— Yes, with Hyatt you can confirm suite upgrades further out, but you can’t do so on award stays. I think we’d both rather use suite upgrades for our “aspirational” stays, which are often on points, where we can’t apply an upgrade with Hyatt but could with Starwood. Even just changing this policy and allowing upgrades on awards would add a HUGE amount of value to the program, in my opinion.
    — I think Hyatt NEEDS to have a stronger program than Starwood given how much smaller their global footprint is. Starwood has a natural advantage purely with the number of properties they have, so I think Hyatt has to have the edge.

  3. Wanted to make the same point Gary did–Hyatt’s 3,000 points after three nights is better than Starwood’s current 2,000 points after four nights, right?

    Lately it seems like beginning-of-the-year promos are weaker than those run later in the year. The hotels know their top guests will direct their stays to their hotels out of necessity to re-earn status. It’s later in the year, after status thresholds have been met, that hotels do more to sweeten the deal.

  4. “you can confirm suite upgrades further out, but you can’t do so on award stays.”

    Sure you can, with points. Any member can. And Hyatt charges 50% more points for the suite rather than 100% more like Starwood.

    I agree – and noted in my comment above – the Starwood has more properties and in general more aspirational properties than other chains.

    I agree also that I want to use “suite upgrades for our “aspirational” stays, which are often on point” — but if I care about the suite I don’t want to lock in planes to fly half a world away without knowing that I will get it. So I’d rather evaluate a paid rate + confirmed suite upgrade (or upgrade on points — no hotel award matches the value Hyatt offers in suite upgrades on paid nights with points) or an award for 50% more points than hope that 5 days out the room I want will be available.

    Still, Hyatt would help themselves with additional innovation (hey, ditching Portico White Ginger was a start…).

    But I don’t really think it’s fair to suggest that Starwood has pulled *ahead* of Hyatt. They’ve innovated — something they really needed to do — and definitely improved the program last year (recent announced changes to cash and points notwithstanding). But they didn’t bring the benefits up to Hyatt level. They merely closed the gap.

  5. The only think that matters about hyatt and gold passport is that the best properties remain 22k points. That’s the only reason people use the program, and as long as that’s there, and we can xfer from ultimate rewards, then we dont’ have a right to complain about anything.

  6. @ Gary — Agree as well, though they also have the minimum three night restriction in place for booking a suite award. At least half of my aspirational stays are one to two nights, so that’s not an option there.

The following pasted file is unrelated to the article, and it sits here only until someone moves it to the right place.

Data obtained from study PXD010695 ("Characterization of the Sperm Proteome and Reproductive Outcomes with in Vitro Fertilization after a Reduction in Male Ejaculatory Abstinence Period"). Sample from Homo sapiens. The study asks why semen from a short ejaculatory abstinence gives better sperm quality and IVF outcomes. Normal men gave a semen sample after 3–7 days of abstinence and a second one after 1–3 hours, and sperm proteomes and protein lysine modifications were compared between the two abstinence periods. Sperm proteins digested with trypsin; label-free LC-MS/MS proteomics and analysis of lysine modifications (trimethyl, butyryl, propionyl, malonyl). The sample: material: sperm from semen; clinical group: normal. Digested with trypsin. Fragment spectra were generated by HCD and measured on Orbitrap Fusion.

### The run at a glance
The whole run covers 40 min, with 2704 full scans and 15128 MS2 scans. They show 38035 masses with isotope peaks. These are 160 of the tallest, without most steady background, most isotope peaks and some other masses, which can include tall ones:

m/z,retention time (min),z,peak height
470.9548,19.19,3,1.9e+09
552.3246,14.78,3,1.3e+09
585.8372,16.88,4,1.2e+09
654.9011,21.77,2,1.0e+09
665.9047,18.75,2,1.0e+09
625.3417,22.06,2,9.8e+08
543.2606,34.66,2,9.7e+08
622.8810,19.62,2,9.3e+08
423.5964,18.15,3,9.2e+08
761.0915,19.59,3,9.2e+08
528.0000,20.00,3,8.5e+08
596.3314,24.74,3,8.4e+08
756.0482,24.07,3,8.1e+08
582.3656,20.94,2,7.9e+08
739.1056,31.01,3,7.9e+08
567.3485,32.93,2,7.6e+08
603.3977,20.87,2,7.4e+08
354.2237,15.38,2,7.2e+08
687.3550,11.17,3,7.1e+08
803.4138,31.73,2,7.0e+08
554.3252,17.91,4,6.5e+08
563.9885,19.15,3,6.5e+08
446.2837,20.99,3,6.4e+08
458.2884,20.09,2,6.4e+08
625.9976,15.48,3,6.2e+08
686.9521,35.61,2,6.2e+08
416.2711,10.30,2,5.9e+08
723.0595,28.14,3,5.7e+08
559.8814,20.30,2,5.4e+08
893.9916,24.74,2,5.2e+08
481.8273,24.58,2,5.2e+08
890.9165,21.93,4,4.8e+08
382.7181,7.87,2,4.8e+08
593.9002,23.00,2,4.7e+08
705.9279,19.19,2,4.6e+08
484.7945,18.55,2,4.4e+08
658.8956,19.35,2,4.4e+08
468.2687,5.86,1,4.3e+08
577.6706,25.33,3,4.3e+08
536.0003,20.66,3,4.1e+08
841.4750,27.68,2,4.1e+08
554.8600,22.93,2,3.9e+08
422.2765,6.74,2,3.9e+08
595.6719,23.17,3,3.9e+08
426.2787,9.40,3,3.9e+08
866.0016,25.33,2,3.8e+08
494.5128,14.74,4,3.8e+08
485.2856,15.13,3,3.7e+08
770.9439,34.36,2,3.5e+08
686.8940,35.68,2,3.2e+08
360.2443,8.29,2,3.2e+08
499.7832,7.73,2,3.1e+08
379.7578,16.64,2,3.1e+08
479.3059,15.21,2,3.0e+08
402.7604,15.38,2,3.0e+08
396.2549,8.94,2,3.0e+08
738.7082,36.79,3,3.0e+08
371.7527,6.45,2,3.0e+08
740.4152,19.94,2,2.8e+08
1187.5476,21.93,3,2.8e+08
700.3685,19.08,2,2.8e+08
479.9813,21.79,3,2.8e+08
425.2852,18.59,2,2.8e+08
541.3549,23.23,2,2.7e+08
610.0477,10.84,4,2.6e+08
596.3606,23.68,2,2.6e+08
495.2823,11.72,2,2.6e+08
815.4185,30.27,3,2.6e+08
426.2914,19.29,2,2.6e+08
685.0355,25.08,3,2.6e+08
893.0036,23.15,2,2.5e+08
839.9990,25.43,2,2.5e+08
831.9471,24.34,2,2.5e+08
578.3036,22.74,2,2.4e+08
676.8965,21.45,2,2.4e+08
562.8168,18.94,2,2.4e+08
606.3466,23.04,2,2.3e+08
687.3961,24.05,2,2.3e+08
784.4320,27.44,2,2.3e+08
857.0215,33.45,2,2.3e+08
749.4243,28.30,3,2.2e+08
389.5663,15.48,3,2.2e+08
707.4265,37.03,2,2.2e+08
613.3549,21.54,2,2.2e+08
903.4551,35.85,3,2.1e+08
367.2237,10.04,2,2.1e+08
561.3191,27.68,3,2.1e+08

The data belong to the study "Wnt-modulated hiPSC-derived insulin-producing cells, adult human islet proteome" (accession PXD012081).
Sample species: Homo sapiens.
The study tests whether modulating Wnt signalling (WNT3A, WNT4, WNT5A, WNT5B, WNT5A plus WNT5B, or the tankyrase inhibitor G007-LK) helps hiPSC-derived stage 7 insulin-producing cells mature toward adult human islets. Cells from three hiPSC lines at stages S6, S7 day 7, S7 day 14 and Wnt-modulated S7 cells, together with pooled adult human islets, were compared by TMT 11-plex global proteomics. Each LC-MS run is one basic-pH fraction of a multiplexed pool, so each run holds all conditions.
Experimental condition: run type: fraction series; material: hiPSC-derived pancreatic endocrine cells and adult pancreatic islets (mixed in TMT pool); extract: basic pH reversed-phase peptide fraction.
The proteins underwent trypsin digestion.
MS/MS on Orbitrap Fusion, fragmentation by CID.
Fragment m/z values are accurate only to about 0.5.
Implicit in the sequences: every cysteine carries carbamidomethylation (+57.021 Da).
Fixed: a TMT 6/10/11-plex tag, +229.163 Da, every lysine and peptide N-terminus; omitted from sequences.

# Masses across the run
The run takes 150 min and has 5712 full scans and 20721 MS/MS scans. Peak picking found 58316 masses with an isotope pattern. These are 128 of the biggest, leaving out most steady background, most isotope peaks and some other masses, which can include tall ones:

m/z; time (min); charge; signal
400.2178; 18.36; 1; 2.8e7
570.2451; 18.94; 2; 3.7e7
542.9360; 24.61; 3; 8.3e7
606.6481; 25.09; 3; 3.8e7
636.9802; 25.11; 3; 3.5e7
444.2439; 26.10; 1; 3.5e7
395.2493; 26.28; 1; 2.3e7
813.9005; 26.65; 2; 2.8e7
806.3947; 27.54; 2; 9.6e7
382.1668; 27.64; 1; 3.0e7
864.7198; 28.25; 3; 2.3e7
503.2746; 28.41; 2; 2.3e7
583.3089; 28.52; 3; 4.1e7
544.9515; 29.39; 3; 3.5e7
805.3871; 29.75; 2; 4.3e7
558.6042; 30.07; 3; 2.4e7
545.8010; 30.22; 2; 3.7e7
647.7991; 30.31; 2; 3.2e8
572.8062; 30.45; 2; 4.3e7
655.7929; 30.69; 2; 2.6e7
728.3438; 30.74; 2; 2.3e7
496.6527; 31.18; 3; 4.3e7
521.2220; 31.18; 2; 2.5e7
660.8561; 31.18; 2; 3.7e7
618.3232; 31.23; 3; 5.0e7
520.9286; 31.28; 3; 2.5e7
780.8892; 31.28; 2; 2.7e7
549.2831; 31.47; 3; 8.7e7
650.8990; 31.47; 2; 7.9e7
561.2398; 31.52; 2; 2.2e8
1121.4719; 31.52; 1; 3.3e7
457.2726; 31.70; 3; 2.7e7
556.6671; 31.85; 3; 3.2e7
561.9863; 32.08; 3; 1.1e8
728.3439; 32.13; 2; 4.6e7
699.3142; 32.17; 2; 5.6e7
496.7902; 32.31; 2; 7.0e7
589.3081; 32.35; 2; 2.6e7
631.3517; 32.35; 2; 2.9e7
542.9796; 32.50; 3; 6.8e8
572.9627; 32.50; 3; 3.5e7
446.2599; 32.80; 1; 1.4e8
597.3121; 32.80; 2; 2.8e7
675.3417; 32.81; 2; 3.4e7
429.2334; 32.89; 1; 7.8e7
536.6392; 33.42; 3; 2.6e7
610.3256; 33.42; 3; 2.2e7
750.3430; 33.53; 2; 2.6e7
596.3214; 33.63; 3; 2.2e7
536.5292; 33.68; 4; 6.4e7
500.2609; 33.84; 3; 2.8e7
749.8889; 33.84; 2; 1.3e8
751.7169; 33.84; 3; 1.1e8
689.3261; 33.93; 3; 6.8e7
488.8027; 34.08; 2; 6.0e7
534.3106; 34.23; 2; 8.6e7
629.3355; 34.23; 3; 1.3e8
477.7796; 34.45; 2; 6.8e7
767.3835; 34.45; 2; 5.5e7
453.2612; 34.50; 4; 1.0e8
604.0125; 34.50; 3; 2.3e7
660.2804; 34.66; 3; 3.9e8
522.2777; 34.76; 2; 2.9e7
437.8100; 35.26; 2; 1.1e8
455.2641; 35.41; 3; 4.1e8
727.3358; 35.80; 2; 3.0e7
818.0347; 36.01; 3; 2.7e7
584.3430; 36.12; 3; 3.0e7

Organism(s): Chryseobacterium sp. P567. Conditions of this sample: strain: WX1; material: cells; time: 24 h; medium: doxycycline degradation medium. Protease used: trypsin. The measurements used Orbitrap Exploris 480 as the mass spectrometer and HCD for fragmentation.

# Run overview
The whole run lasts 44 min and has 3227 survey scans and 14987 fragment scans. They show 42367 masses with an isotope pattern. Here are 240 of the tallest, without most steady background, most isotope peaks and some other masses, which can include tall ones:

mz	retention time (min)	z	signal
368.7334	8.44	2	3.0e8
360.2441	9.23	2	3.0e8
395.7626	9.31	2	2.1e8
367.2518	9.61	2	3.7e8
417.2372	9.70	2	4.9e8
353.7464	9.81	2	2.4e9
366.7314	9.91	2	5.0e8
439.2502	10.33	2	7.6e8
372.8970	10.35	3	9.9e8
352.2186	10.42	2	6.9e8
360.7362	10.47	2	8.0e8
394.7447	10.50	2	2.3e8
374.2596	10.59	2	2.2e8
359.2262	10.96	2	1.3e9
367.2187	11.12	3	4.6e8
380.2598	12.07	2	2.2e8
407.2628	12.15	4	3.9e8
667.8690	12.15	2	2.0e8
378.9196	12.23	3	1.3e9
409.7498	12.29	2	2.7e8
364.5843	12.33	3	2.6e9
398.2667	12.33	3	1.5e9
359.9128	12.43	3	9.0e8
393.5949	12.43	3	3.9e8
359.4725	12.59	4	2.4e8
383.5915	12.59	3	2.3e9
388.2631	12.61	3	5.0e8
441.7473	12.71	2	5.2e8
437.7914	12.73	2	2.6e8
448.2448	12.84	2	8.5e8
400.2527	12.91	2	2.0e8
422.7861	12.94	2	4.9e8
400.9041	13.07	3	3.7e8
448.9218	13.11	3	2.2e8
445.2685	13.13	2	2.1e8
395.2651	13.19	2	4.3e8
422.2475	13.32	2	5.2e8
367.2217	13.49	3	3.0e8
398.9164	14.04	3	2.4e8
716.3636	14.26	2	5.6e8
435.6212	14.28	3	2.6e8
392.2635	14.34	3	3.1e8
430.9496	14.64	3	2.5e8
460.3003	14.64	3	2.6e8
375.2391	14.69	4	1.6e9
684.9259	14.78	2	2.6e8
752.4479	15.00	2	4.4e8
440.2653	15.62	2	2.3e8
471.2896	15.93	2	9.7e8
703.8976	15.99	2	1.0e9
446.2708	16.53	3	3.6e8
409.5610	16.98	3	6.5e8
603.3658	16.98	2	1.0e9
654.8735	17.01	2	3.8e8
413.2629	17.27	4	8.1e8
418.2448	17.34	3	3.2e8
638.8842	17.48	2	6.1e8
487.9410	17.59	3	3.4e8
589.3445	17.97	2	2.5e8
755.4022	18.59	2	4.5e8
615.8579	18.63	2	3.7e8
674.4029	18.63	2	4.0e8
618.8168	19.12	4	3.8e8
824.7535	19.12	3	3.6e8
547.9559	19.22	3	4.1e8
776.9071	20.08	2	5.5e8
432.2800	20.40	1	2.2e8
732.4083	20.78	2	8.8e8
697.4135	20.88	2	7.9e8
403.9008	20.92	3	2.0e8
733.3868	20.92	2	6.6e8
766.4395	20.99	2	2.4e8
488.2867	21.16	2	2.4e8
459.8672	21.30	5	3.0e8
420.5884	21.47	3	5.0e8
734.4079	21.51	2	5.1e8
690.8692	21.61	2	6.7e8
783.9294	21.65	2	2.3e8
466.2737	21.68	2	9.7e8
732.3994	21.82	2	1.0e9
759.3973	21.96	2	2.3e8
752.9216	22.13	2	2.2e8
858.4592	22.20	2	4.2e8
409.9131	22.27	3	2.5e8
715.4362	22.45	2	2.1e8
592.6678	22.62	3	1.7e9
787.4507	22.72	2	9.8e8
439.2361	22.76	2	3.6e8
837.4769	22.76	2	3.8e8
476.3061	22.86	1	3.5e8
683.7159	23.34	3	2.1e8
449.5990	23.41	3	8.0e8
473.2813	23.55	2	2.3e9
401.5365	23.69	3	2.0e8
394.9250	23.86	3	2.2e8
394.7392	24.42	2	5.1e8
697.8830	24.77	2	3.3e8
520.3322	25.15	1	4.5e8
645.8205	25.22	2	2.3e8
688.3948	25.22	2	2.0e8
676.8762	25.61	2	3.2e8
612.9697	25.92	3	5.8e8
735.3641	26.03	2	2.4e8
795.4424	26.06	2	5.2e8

7. Another angle to consider – I have always seen the most generous point promotions as putting deflation pressure on that currency in the long run. This is especially true when consistent generous promotions are rolled out – is there any wonder we feel that US Air has been ripe for a devaluation after all of their points purchasing offers, or IHG doing a double devaluation the last two years while consistently offering an 80k points bonus on their card those two years?

    If anything, by keeping the promotions realistic, Hyatt is keeping their currency stable and their redemption rate steady. It means less points in for me as a diamond for my nights, but I also have supply of UR points if needed for a redemption as well.

  8. It’s time for Hyatt to start counting award stays toward status. Hilton has done it for at least the last 10 years. Starwood has done it for the past year. Hyatt has the smallest footprint, requires as many stays as Starwood for top tier, but doesn’t do it.

  9. Thanks for the detail. Considering Hyatt’s low award threshold for top tier properties (22,000 pts/night; I have a friend who’ll be spending 2 nights at the Park Hyatt Sydney next month when the rack rate is $700+), I can understand why their promos have declined in earning potential and it doesn’t bother me. Their program is still the best for my travel patterns.

  10. Hmm. ‘Best Spring Promotion’ is now something like ‘Best one-legged horse in the Kentucky Derby’. Can’t say I’ll be defending any of ’em….

    I’ve earned Hyatt Diamond with leisure stays for the last few years. But now that it takes 45 nights to earn 45k bonus points…. (Isn’t that what Gary got from one complaint, when his suite went missing in SFO?)… it makes more sense to stock up on points with a credit card.

    And as for on-property benefits, at the Hyatts I care about, I can get better-than-Diamond benefits through Amex FHR/Visa Signature/Chase LHR for most paid stays. And as for awards, I can put up with buying the odd breakfast.

    Which is a long-winded way of saying, for many leisure travelers, going for Diamond made sense a couple of years ago. I’m not sure that it does so much, any more….

  11. “Points are redeemable for free….. and now dining and spa services.”